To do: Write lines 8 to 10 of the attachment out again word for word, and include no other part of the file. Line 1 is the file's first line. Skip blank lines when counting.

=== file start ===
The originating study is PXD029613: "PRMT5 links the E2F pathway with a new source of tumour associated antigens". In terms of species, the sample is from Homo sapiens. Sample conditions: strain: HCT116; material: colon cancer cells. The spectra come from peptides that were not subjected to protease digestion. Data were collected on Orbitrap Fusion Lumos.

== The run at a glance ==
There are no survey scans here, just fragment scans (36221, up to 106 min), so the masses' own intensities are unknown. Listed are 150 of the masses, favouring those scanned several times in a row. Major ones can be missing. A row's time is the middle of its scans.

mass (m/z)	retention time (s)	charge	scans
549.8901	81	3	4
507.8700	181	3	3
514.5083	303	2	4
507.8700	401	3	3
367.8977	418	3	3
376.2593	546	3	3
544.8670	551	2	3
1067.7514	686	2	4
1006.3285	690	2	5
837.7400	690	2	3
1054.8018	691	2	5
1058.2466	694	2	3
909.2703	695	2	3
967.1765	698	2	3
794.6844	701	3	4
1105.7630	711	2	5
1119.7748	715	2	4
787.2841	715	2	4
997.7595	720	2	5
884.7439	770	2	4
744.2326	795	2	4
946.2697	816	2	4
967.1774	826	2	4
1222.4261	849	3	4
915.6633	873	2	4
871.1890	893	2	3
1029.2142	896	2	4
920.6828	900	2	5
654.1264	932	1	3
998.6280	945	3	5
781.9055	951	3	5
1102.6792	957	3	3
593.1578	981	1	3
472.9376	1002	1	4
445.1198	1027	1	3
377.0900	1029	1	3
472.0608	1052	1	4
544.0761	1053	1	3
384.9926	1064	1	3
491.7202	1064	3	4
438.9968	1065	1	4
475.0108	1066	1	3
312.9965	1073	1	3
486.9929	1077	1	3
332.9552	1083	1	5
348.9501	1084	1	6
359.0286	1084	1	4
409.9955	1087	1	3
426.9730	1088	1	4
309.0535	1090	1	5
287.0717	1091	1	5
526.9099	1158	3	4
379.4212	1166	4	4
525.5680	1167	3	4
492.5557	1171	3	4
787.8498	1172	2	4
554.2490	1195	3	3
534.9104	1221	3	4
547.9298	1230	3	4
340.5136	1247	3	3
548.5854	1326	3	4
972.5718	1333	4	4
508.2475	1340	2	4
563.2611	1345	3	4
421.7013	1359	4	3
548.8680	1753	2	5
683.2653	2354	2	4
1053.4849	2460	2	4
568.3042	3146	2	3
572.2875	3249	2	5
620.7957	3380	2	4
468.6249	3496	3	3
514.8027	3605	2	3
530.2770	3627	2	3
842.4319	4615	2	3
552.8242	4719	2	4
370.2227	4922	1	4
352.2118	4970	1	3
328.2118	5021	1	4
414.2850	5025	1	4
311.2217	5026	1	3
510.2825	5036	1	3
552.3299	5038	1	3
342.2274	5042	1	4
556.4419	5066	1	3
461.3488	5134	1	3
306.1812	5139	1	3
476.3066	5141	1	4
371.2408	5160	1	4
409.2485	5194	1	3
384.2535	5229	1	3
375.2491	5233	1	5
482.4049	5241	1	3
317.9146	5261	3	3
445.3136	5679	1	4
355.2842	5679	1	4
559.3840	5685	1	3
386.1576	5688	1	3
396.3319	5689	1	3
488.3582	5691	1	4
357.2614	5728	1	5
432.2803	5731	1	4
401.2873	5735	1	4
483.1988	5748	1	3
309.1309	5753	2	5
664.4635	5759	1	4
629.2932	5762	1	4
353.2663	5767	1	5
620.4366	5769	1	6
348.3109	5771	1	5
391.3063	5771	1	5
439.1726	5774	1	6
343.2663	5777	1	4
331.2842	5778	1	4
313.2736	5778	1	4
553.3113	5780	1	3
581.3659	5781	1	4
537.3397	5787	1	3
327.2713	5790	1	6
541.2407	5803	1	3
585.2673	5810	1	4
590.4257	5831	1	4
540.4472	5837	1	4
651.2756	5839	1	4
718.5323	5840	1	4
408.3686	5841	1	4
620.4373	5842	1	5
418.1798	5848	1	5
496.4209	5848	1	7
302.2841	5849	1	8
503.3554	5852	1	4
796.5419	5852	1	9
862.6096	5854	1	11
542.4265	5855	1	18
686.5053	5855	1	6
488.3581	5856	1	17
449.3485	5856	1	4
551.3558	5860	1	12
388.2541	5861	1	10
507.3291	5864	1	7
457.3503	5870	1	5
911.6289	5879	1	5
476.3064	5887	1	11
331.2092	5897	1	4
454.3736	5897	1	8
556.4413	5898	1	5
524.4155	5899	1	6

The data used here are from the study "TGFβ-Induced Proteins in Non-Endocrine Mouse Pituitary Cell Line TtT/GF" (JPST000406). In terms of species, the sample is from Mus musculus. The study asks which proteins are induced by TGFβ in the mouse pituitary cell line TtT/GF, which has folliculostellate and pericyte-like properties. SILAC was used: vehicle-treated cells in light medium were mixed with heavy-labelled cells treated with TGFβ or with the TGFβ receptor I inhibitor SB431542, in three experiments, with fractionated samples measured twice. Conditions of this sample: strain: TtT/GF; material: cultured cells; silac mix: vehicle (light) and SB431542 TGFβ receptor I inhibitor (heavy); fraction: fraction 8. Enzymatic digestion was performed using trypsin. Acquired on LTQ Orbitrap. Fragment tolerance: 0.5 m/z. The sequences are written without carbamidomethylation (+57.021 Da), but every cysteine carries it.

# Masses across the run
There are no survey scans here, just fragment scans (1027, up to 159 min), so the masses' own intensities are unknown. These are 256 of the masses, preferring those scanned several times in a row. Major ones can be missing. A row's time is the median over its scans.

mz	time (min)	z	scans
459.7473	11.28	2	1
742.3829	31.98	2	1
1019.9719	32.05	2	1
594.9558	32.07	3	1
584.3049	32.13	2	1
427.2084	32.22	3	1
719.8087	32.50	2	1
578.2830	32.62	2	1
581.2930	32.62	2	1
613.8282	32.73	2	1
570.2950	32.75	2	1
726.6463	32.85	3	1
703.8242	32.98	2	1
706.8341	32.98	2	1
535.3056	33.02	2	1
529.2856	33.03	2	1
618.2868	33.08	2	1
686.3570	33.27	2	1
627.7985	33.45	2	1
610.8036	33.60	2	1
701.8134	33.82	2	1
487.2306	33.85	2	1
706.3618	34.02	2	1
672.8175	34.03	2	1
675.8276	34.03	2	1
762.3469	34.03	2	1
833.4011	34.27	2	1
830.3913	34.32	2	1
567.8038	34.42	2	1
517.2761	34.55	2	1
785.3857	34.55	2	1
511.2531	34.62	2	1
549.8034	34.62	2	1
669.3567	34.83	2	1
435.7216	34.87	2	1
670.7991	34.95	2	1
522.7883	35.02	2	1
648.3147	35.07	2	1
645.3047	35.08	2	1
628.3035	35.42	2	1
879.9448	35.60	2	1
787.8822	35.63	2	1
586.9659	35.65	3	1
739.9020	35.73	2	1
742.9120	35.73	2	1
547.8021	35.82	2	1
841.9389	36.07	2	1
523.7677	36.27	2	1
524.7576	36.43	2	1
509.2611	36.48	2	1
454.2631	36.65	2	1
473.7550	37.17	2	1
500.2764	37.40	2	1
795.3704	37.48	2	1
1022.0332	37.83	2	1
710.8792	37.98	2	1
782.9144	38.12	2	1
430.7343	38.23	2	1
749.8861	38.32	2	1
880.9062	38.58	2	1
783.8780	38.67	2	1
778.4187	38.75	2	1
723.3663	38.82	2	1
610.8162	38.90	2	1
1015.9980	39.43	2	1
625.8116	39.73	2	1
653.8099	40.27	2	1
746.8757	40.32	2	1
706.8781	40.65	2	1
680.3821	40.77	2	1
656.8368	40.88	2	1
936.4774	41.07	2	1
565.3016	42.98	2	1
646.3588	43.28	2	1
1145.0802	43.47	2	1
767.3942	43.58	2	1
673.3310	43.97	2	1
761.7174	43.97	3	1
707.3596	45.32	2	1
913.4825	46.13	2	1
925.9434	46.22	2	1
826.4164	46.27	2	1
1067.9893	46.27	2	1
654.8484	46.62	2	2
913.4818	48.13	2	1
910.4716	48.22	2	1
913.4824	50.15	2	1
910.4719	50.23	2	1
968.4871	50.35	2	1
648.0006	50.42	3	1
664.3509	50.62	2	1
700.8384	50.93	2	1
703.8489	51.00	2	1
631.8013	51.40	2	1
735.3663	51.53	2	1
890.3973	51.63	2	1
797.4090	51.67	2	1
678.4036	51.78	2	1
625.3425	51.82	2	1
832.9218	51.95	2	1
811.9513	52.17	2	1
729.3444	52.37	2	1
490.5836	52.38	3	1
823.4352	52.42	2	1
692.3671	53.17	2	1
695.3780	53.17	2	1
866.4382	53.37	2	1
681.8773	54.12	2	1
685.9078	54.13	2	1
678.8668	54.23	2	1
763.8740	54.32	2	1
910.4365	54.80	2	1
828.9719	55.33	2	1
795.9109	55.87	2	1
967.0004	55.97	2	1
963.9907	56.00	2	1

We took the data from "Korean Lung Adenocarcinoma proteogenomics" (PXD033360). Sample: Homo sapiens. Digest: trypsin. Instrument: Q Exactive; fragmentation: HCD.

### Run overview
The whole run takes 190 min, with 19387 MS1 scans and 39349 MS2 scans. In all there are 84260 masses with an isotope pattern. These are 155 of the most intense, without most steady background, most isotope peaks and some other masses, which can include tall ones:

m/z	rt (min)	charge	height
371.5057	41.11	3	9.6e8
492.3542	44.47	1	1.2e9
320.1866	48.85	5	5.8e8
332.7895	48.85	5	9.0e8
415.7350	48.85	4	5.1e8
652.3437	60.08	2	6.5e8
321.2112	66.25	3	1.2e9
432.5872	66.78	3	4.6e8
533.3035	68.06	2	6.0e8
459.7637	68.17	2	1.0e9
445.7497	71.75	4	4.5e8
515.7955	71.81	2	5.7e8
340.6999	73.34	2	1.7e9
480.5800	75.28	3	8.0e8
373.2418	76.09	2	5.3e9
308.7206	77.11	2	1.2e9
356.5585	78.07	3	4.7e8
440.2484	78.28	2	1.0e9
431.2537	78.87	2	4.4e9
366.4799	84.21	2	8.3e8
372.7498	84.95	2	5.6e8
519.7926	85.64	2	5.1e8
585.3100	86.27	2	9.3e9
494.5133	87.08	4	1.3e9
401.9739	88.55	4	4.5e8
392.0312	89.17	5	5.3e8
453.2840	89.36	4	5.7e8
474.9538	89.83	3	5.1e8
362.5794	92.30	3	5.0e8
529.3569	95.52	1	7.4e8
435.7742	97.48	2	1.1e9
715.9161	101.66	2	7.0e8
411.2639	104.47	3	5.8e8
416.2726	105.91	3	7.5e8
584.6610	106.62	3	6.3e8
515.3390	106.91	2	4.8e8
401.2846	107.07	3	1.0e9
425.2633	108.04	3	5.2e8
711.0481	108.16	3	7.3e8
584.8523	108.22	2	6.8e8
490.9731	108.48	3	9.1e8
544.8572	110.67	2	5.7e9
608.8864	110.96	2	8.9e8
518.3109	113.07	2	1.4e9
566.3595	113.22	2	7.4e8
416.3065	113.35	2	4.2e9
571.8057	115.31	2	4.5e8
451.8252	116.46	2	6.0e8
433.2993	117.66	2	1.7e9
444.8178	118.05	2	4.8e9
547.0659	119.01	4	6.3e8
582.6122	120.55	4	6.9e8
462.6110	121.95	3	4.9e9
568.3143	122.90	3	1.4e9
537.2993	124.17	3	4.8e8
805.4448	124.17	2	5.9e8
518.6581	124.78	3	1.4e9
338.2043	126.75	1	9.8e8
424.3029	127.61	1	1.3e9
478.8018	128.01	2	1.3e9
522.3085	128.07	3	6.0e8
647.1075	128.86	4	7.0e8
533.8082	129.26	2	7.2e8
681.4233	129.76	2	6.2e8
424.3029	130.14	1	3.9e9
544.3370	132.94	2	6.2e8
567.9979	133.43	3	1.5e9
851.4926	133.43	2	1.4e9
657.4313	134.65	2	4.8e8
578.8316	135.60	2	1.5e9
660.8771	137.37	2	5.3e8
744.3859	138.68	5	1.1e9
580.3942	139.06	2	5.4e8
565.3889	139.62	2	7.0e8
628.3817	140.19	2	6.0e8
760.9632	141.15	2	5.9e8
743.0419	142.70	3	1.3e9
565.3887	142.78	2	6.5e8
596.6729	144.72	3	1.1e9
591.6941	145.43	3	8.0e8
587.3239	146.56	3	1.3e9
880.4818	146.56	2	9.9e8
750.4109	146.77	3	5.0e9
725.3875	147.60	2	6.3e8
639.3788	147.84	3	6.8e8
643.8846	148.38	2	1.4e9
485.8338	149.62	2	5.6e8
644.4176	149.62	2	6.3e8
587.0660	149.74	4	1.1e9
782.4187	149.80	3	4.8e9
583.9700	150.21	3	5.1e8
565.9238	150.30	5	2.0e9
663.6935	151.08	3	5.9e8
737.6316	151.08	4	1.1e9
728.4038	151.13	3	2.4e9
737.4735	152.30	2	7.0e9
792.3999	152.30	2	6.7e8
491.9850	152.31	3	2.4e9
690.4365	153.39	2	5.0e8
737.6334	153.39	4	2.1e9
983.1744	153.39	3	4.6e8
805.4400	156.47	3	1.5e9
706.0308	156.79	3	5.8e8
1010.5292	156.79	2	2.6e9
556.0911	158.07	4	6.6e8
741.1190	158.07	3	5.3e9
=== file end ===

507.8700	401	3	3
367.8977	418	3	3
376.2593	546	3	3